Playing under a shadow

Story by Ben Steele


On Sunday the national team will play Spain in the Euro 2012 final. Mario Balotelli is fired up, Gianluigi Buffon is still one of the world’s best keepers and Andrea Pirlo seems to find the idea of misplacing a pass physically sickening. So everything is rosy in Italian football right? Wrong. Cesare Prandelli’s squad will return to a country in the midst of a corruption scandal that has rocked the Italian FA and in many ways taken the shine off an exceptional run to the final.

Lazio captain Stefano Mauri is the most high profile player to be arrested in connection with an investigation that involves people and clubs at every level of the professional game. Perhaps the most worrying development is that Antonio Conte, a trainer at undefeated Serie A champions Juventus, has been put under investigation. Famously, it was Juventus who were relegated to Serie B following another match fixing scandal in 2006 and proof of further involvement in this sort of corruption could see even bigger punishments going their way. I’d best be careful not say anything stupid here, we’re quite a new website and while they say all publicity is good publicity I’m not sure being sued by a footballing giant would end particularly well for us, but it does like Italian football has more than its fair share of match fixing/betting scandals surrounding it. With these issues continuing to raise their head it has to be said that the Italian police seem to do an incredible job picking up on these things and attempting to put a stop to them but allowing them to happen in the first place is the real problem.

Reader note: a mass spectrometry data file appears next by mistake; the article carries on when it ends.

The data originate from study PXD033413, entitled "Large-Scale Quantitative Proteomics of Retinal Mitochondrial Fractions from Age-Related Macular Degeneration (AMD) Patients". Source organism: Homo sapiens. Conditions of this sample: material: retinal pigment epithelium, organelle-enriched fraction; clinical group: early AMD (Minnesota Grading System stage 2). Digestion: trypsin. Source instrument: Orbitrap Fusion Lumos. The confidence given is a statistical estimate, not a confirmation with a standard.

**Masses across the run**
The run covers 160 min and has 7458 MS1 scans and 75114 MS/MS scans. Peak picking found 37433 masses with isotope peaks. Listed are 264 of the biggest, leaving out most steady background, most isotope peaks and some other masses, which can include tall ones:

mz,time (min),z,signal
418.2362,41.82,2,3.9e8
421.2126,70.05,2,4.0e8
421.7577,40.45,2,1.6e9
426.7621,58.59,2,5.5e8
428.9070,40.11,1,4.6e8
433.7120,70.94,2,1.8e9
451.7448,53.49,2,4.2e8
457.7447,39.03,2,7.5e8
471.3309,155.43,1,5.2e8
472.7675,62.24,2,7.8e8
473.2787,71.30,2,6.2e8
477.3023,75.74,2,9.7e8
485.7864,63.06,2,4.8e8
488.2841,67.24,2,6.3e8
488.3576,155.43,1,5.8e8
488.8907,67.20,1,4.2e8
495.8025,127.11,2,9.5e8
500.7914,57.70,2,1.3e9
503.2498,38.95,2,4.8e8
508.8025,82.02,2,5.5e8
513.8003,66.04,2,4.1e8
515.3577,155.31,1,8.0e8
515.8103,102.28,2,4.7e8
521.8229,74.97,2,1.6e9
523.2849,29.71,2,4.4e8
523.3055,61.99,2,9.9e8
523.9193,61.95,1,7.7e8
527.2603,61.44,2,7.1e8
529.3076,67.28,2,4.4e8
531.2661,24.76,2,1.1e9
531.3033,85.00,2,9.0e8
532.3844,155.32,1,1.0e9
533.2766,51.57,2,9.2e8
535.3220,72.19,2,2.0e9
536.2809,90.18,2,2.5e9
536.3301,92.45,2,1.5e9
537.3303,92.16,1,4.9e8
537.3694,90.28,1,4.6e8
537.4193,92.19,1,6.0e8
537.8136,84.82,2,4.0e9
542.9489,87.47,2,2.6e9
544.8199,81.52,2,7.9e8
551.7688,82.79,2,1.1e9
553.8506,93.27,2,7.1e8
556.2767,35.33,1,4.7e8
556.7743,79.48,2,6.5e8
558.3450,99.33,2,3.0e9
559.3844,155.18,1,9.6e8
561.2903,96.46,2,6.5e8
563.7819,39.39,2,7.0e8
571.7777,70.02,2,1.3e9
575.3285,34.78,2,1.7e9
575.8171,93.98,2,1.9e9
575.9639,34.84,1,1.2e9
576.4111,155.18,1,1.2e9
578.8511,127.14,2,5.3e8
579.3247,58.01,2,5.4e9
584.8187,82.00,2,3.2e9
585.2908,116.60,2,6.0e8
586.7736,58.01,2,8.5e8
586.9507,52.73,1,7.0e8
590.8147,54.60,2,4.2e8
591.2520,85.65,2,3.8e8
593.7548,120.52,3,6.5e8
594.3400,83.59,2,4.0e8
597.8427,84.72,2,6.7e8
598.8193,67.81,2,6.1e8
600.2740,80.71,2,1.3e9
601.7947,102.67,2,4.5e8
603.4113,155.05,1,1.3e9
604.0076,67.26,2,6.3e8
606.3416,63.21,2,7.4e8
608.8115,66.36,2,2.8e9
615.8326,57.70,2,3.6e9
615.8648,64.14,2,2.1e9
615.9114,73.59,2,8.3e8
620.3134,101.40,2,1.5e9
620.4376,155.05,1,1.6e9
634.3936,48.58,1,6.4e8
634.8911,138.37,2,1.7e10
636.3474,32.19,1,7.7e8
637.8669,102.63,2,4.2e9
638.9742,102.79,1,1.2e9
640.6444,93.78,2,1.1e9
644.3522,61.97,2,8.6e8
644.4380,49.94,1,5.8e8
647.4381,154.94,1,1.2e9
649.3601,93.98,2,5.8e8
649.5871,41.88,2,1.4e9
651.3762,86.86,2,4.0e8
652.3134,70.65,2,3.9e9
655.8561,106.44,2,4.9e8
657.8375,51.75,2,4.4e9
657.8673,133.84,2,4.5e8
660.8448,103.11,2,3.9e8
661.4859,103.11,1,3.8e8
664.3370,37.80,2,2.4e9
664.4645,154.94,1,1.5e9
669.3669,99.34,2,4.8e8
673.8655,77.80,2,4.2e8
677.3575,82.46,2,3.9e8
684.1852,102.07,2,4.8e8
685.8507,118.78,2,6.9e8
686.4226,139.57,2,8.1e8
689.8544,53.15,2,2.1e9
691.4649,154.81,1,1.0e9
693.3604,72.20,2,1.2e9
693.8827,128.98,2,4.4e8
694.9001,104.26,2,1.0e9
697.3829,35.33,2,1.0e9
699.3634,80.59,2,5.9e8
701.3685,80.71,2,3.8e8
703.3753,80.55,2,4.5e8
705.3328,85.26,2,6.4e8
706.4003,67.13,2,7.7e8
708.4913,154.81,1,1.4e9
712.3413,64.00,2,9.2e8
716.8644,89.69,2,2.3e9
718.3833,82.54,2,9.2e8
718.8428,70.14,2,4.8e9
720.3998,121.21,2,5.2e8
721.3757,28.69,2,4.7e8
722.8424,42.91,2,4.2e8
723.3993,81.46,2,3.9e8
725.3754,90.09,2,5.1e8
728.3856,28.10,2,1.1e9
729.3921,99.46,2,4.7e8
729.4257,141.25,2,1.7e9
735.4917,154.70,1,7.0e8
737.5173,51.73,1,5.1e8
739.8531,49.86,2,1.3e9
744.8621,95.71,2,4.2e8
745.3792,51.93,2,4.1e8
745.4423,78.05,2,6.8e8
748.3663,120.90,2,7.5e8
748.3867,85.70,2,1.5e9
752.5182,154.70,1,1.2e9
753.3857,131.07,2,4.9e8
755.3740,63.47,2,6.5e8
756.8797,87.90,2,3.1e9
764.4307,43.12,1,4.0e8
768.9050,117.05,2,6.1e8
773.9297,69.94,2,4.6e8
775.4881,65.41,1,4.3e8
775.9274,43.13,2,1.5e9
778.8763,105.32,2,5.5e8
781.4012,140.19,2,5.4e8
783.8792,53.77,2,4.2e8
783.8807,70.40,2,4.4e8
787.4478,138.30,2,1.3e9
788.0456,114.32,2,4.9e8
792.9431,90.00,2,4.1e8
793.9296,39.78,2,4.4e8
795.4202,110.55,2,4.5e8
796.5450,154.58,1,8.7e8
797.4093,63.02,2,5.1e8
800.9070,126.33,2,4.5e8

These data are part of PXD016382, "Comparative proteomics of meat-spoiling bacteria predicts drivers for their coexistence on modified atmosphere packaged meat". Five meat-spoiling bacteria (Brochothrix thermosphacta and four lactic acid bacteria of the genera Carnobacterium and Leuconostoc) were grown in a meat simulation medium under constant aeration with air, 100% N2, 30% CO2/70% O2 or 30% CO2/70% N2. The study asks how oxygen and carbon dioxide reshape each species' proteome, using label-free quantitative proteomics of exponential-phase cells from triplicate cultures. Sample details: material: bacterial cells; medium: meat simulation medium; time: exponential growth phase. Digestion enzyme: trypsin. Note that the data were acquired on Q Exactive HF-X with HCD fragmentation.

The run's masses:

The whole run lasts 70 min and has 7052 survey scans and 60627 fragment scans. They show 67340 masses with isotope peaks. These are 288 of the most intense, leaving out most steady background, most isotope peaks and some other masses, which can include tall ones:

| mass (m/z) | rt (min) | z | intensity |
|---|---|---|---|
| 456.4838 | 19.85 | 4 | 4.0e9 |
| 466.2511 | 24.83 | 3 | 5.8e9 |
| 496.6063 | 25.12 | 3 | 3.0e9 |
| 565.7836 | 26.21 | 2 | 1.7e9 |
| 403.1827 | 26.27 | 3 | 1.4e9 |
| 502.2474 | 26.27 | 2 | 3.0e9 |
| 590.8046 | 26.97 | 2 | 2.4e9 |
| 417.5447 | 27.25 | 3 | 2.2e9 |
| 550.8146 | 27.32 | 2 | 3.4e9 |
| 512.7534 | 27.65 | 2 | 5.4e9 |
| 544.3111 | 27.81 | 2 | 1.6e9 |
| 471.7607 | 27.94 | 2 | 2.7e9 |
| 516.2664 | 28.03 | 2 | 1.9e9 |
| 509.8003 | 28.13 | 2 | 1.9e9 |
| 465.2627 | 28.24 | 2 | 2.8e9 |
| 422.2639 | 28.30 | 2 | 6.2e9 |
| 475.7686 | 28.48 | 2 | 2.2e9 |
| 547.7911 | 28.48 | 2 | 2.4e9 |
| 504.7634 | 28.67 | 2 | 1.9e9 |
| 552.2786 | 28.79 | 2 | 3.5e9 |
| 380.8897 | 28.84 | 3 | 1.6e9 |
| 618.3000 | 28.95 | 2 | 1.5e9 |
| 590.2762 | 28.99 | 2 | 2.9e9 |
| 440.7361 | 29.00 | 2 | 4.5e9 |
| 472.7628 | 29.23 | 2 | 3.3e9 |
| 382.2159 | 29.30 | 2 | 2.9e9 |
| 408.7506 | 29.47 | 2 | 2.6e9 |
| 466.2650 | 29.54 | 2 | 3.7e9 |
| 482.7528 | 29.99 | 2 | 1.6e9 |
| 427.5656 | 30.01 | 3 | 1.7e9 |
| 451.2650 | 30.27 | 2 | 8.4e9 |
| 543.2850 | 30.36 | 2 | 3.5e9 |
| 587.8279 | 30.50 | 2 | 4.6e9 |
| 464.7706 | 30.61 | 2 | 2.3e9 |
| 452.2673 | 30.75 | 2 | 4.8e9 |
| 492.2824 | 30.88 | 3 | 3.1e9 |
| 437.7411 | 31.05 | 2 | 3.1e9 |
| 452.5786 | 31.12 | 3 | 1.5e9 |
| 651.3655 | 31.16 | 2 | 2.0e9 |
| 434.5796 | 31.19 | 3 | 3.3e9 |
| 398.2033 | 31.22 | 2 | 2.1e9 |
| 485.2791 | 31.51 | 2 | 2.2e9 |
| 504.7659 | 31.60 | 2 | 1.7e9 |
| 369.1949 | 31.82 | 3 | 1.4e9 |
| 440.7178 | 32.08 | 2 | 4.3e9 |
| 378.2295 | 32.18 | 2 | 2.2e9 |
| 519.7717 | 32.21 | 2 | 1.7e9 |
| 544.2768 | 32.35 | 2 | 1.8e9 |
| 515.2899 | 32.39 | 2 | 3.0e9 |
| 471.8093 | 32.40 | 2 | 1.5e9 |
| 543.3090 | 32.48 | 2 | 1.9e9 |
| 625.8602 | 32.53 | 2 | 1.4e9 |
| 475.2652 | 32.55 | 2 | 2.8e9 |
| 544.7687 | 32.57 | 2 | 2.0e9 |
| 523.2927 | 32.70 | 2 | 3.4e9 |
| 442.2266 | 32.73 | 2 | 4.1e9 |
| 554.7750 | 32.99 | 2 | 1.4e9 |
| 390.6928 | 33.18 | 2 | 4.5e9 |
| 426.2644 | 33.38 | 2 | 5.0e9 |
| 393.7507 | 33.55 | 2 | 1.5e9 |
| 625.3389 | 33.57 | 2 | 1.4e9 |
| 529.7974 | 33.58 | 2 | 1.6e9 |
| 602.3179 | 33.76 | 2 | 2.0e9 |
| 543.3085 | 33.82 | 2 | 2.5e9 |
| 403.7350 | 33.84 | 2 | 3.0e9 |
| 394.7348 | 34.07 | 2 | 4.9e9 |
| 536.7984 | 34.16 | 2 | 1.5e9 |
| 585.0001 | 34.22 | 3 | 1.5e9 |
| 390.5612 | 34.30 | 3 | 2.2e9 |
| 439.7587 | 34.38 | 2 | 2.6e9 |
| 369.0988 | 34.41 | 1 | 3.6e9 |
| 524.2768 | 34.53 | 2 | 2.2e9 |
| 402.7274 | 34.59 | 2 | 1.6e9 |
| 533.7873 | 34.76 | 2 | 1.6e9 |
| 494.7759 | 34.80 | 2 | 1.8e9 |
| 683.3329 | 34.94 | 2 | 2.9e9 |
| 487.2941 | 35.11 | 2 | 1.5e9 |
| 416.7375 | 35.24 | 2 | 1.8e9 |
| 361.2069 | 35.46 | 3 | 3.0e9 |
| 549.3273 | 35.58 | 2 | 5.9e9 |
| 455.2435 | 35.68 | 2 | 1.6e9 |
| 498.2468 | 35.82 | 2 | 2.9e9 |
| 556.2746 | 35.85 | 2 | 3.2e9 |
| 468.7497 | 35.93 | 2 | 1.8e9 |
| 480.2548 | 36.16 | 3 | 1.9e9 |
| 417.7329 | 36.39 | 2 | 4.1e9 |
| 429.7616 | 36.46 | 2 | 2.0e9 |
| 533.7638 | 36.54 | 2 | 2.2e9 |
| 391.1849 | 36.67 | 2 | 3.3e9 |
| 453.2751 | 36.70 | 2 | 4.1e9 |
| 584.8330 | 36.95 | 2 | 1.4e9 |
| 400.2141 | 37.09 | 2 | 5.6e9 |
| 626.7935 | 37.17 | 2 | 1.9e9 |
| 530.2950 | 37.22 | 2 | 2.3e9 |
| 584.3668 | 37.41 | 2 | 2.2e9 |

The poison has been in the game for a while; in 1980 striker Paulo Rossi was banned for 2 years for his part in a betting controversy. He came back just in time to score a hat-trick against Brazil in the 1982 World Cup, so that worked out alright. Then in 2006 Juventus, AC Milan, Lazio, Fiorentina and Reggina were found guilty of selecting “favourable” (read corrupt) referees to officiate their games. The big question is, what effect do these scandals have on players in Italy?

Obviously the problem is there, but it would be unfair to say that everybody involved in football is guilty of involvement in some way, shape or form. Luckily for the Italian FA these scandals seem to come along at the time of major international tournaments and the players seem to use them as a way of taking the nations mind of the controversy. After Rossi broke back into the team in 1982 Italy won that World Cup, when the Calciopoli scandal broke in 2006 there was another World Cup. Look who won that. As for Euro 2012, well we’ll see on Sunday…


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